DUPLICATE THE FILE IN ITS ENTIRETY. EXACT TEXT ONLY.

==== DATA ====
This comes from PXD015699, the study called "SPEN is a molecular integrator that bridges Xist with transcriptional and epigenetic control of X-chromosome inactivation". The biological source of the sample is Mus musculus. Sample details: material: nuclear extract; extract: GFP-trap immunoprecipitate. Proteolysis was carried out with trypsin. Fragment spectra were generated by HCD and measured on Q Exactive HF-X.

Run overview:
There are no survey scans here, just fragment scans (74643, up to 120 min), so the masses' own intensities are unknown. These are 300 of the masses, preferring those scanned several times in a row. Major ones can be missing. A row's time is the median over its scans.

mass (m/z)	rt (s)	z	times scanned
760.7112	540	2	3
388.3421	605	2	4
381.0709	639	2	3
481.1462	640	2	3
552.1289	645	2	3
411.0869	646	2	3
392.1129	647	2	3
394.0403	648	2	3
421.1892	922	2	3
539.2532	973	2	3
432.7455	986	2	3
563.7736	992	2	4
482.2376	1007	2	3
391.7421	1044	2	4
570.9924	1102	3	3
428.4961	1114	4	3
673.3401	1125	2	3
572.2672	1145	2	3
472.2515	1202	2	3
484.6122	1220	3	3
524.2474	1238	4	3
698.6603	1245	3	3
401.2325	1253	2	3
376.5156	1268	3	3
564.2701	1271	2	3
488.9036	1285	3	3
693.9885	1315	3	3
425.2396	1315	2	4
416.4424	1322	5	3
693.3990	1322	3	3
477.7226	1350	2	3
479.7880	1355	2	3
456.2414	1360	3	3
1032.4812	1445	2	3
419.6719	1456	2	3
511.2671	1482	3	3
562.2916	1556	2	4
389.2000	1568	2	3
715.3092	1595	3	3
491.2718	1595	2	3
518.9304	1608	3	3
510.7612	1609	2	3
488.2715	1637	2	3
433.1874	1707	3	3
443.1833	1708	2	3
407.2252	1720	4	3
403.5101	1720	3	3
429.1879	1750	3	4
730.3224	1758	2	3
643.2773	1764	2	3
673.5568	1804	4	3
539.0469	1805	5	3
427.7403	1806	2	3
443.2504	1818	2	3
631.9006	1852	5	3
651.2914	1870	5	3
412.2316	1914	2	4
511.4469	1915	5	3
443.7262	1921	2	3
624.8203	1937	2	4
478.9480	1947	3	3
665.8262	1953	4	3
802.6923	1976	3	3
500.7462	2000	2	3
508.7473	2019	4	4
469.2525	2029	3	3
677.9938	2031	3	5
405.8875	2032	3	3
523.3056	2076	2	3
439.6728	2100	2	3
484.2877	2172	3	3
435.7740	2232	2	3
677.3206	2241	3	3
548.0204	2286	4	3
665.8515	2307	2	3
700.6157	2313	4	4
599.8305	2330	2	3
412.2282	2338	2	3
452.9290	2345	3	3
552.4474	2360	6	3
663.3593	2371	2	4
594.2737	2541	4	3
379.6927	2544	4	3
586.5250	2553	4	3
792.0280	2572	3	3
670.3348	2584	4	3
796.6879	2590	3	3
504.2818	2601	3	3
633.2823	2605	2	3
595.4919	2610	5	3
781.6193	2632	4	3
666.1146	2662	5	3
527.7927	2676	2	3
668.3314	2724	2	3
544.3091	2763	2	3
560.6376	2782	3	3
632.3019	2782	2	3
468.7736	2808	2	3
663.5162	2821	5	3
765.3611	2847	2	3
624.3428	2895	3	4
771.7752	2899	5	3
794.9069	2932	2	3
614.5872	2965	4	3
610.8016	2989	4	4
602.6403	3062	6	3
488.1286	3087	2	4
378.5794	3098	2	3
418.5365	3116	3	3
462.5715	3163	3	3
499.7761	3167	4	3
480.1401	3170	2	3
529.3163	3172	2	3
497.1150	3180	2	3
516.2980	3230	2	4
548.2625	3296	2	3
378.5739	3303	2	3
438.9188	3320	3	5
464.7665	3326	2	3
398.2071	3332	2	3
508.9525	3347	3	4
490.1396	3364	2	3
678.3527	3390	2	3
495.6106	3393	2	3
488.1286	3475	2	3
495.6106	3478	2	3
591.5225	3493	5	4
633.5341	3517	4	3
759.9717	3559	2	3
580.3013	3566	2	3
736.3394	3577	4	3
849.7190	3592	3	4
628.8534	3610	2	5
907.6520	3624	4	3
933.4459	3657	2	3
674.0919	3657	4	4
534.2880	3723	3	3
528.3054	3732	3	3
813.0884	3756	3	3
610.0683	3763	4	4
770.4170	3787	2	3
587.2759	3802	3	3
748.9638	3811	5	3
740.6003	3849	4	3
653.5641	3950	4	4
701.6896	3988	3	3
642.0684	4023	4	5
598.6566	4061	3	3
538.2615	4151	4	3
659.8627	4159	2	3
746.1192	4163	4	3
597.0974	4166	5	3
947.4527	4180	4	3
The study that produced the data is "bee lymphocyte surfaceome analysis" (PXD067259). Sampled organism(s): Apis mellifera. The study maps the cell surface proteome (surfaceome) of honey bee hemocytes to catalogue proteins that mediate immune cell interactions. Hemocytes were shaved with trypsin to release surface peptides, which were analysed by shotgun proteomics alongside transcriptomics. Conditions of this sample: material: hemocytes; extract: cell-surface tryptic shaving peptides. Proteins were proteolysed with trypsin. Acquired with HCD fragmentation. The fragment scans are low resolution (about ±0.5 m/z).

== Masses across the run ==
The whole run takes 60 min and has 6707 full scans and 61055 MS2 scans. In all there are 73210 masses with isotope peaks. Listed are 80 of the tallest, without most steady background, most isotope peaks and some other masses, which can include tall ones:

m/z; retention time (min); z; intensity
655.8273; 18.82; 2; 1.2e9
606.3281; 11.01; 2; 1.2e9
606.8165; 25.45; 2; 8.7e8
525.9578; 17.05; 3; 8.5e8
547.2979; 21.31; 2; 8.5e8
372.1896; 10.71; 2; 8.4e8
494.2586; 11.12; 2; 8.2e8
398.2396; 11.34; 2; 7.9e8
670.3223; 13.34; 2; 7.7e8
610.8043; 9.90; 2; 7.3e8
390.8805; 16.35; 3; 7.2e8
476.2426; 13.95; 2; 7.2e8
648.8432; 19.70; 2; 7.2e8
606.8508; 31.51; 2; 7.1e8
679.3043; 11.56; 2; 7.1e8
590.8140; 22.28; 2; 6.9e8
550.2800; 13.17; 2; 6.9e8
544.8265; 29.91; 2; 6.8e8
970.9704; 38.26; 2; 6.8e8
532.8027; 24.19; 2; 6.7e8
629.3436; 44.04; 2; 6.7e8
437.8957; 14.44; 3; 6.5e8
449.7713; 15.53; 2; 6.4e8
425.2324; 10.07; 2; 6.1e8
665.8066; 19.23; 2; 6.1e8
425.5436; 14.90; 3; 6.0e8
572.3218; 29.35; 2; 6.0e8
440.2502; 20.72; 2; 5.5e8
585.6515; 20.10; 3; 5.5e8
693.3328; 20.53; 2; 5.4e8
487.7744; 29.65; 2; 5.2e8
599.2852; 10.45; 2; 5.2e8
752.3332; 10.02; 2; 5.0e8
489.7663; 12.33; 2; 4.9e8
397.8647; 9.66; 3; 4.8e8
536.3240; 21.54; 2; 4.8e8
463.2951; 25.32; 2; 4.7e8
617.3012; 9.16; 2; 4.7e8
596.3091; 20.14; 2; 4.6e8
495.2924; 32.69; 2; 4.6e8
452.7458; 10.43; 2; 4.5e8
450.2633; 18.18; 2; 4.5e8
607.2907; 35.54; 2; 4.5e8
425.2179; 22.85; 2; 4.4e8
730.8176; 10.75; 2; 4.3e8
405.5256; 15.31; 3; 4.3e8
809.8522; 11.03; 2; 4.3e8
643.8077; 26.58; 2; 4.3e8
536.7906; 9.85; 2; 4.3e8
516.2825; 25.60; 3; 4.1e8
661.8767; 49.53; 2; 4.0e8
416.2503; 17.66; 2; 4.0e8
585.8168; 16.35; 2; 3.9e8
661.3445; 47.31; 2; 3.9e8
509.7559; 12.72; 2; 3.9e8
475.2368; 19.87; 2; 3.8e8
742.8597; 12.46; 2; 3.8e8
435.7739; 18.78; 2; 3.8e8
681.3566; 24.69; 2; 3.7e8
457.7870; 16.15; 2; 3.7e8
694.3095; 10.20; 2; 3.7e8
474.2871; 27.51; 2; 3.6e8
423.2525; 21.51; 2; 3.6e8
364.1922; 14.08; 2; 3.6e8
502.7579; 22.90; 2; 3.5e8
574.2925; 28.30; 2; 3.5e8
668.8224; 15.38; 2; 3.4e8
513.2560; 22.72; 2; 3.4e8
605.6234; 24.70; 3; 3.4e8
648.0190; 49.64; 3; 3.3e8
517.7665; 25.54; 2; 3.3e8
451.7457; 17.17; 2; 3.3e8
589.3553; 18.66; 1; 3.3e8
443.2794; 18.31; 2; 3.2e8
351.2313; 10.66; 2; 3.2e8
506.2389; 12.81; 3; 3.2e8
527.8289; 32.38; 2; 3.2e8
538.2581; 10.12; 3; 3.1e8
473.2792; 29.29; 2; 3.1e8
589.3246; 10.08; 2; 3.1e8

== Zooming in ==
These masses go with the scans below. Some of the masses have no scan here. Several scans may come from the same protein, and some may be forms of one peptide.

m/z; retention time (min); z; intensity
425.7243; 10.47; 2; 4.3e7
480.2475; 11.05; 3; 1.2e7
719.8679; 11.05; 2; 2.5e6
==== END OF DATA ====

This comes from PXD015699, the study called "SPEN is a molecular integrator that bridges Xist with transcriptional and epigenetic control of X-chromosome inactivation". The biological source of the sample is Mus musculus. Sample details: material: nuclear extract; extract: GFP-trap immunoprecipitate. Proteolysis was carried out with trypsin. Fragment spectra were generated by HCD and measured on Q Exactive HF-X.

Run overview:
There are no survey scans here, just fragment scans (74643, up to 120 min), so the masses' own intensities are unknown. These are 300 of the masses, preferring those scanned several times in a row. Major ones can be missing. A row's time is the median over its scans.

mass (m/z)	rt (s)	z	times scanned
760.7112	540	2	3
388.3421	605	2	4
381.0709	639	2	3
481.1462	640	2	3
552.1289	645	2	3
411.0869	646	2	3
392.1129	647	2	3
394.0403	648	2	3
421.1892	922	2	3
539.2532	973	2	3
432.7455	986	2	3
563.7736	992	2	4
482.2376	1007	2	3
391.7421	1044	2	4
570.9924	1102	3	3
428.4961	1114	4	3
673.3401	1125	2	3
572.2672	1145	2	3
472.2515	1202	2	3
484.6122	1220	3	3
524.2474	1238	4	3
698.6603	1245	3	3
401.2325	1253	2	3
376.5156	1268	3	3
564.2701	1271	2	3
488.9036	1285	3	3
693.9885	1315	3	3
425.2396	1315	2	4
416.4424	1322	5	3
693.3990	1322	3	3
477.7226	1350	2	3
479.7880	1355	2	3
456.2414	1360	3	3
1032.4812	1445	2	3
419.6719	1456	2	3
511.2671	1482	3	3
562.2916	1556	2	4
389.2000	1568	2	3
715.3092	1595	3	3
491.2718	1595	2	3
518.9304	1608	3	3
510.7612	1609	2	3
488.2715	1637	2	3
433.1874	1707	3	3
443.1833	1708	2	3
407.2252	1720	4	3
403.5101	1720	3	3
429.1879	1750	3	4
730.3224	1758	2	3
643.2773	1764	2	3
673.5568	1804	4	3
539.0469	1805	5	3
427.7403	1806	2	3
443.2504	1818	2	3
631.9006	1852	5	3
651.2914	1870	5	3
412.2316	1914	2	4
511.4469	1915	5	3
443.7262	1921	2	3
624.8203	1937	2	4
478.9480	1947	3	3
665.8262	1953	4	3
802.6923	1976	3	3
500.7462	2000	2	3
508.7473	2019	4	4
469.2525	2029	3	3
677.9938	2031	3	5
405.8875	2032	3	3
523.3056	2076	2	3
439.6728	2100	2	3
484.2877	2172	3	3
435.7740	2232	2	3
677.3206	2241	3	3
548.0204	2286	4	3
665.8515	2307	2	3
700.6157	2313	4	4
599.8305	2330	2	3
412.2282	2338	2	3
452.9290	2345	3	3
552.4474	2360	6	3
663.3593	2371	2	4
594.2737	2541	4	3
379.6927	2544	4	3
586.5250	2553	4	3
792.0280	2572	3	3
670.3348	2584	4	3
796.6879	2590	3	3
504.2818	2601	3	3
633.2823	2605	2	3
595.4919	2610	5	3
781.6193	2632	4	3
666.1146	2662	5	3
527.7927	2676	2	3
668.3314	2724	2	3
544.3091	2763	2	3
560.6376	2782	3	3
632.3019	2782	2	3
468.7736	2808	2	3
663.5162	2821	5	3
765.3611	2847	2	3
624.3428	2895	3	4
771.7752	2899	5	3
794.9069	2932	2	3
614.5872	2965	4	3
610.8016	2989	4	4
602.6403	3062	6	3
488.1286	3087	2	4
378.5794	3098	2	3
418.5365	3116	3	3
462.5715	3163	3	3
499.7761	3167	4	3
480.1401	3170	2	3
529.3163	3172	2	3
497.1150	3180	2	3
516.2980	3230	2	4
548.2625	3296	2	3
378.5739	3303	2	3
438.9188	3320	3	5
464.7665	3326	2	3
398.2071	3332	2	3
508.9525	3347	3	4
490.1396	3364	2	3
678.3527	3390	2	3
495.6106	3393	2	3
488.1286	3475	2	3
495.6106	3478	2	3
591.5225	3493	5	4
633.5341	3517	4	3
759.9717	3559	2	3
580.3013	3566	2	3
736.3394	3577	4	3
849.7190	3592	3	4
628.8534	3610	2	5
907.6520	3624	4	3
933.4459	3657	2	3
674.0919	3657	4	4
534.2880	3723	3	3
528.3054	3732	3	3
813.0884	3756	3	3
610.0683	3763	4	4
770.4170	3787	2	3
587.2759	3802	3	3
748.9638	3811	5	3
740.6003	3849	4	3
653.5641	3950	4	4
701.6896	3988	3	3
642.0684	4023	4	5
598.6566	4061	3	3
538.2615	4151	4	3
659.8627	4159	2	3
746.1192	4163	4	3
597.0974	4166	5	3
947.4527	4180	4	3
The study that produced the data is "bee lymphocyte surfaceome analysis" (PXD067259). Sampled organism(s): Apis mellifera. The study maps the cell surface proteome (surfaceome) of honey bee hemocytes to catalogue proteins that mediate immune cell interactions. Hemocytes were shaved with trypsin to release surface peptides, which were analysed by shotgun proteomics alongside transcriptomics. Conditions of this sample: material: hemocytes; extract: cell-surface tryptic shaving peptides. Proteins were proteolysed with trypsin. Acquired with HCD fragmentation. The fragment scans are low resolution (about ±0.5 m/z).

== Masses across the run ==
The whole run takes 60 min and has 6707 full scans and 61055 MS2 scans. In all there are 73210 masses with isotope peaks. Listed are 80 of the tallest, without most steady background, most isotope peaks and some other masses, which can include tall ones:

m/z; retention time (min); z; intensity
655.8273; 18.82; 2; 1.2e9
606.3281; 11.01; 2; 1.2e9
606.8165; 25.45; 2; 8.7e8
525.9578; 17.05; 3; 8.5e8
547.2979; 21.31; 2; 8.5e8
372.1896; 10.71; 2; 8.4e8
494.2586; 11.12; 2; 8.2e8
398.2396; 11.34; 2; 7.9e8
670.3223; 13.34; 2; 7.7e8
610.8043; 9.90; 2; 7.3e8
390.8805; 16.35; 3; 7.2e8
476.2426; 13.95; 2; 7.2e8
648.8432; 19.70; 2; 7.2e8
606.8508; 31.51; 2; 7.1e8
679.3043; 11.56; 2; 7.1e8
590.8140; 22.28; 2; 6.9e8
550.2800; 13.17; 2; 6.9e8
544.8265; 29.91; 2; 6.8e8
970.9704; 38.26; 2; 6.8e8
532.8027; 24.19; 2; 6.7e8
629.3436; 44.04; 2; 6.7e8
437.8957; 14.44; 3; 6.5e8
449.7713; 15.53; 2; 6.4e8
425.2324; 10.07; 2; 6.1e8
665.8066; 19.23; 2; 6.1e8
425.5436; 14.90; 3; 6.0e8
572.3218; 29.35; 2; 6.0e8
440.2502; 20.72; 2; 5.5e8
585.6515; 20.10; 3; 5.5e8
693.3328; 20.53; 2; 5.4e8
487.7744; 29.65; 2; 5.2e8
599.2852; 10.45; 2; 5.2e8
752.3332; 10.02; 2; 5.0e8
489.7663; 12.33; 2; 4.9e8
397.8647; 9.66; 3; 4.8e8
536.3240; 21.54; 2; 4.8e8
463.2951; 25.32; 2; 4.7e8
617.3012; 9.16; 2; 4.7e8
596.3091; 20.14; 2; 4.6e8
495.2924; 32.69; 2; 4.6e8
452.7458; 10.43; 2; 4.5e8
450.2633; 18.18; 2; 4.5e8
607.2907; 35.54; 2; 4.5e8
425.2179; 22.85; 2; 4.4e8
730.8176; 10.75; 2; 4.3e8
405.5256; 15.31; 3; 4.3e8
809.8522; 11.03; 2; 4.3e8
643.8077; 26.58; 2; 4.3e8
536.7906; 9.85; 2; 4.3e8
516.2825; 25.60; 3; 4.1e8
661.8767; 49.53; 2; 4.0e8
416.2503; 17.66; 2; 4.0e8
585.8168; 16.35; 2; 3.9e8
661.3445; 47.31; 2; 3.9e8
509.7559; 12.72; 2; 3.9e8
475.2368; 19.87; 2; 3.8e8
742.8597; 12.46; 2; 3.8e8
435.7739; 18.78; 2; 3.8e8
681.3566; 24.69; 2; 3.7e8
457.7870; 16.15; 2; 3.7e8
694.3095; 10.20; 2; 3.7e8
474.2871; 27.51; 2; 3.6e8
423.2525; 21.51; 2; 3.6e8
364.1922; 14.08; 2; 3.6e8
502.7579; 22.90; 2; 3.5e8
574.2925; 28.30; 2; 3.5e8
668.8224; 15.38; 2; 3.4e8
513.2560; 22.72; 2; 3.4e8
605.6234; 24.70; 3; 3.4e8
648.0190; 49.64; 3; 3.3e8
517.7665; 25.54; 2; 3.3e8
451.7457; 17.17; 2; 3.3e8
589.3553; 18.66; 1; 3.3e8
443.2794; 18.31; 2; 3.2e8
351.2313; 10.66; 2; 3.2e8
506.2389; 12.81; 3; 3.2e8
527.8289; 32.38; 2; 3.2e8
538.2581; 10.12; 3; 3.1e8
473.2792; 29.29; 2; 3.1e8
589.3246; 10.08; 2; 3.1e8

== Zooming in ==
These masses go with the scans below. Some of the masses have no scan here. Several scans may come from the same protein, and some may be forms of one peptide.

m/z; retention time (min); z; intensity
425.7243; 10.47; 2; 4.3e7
480.2475; 11.05; 3; 1.2e7
719.8679; 11.05; 2; 2.5e6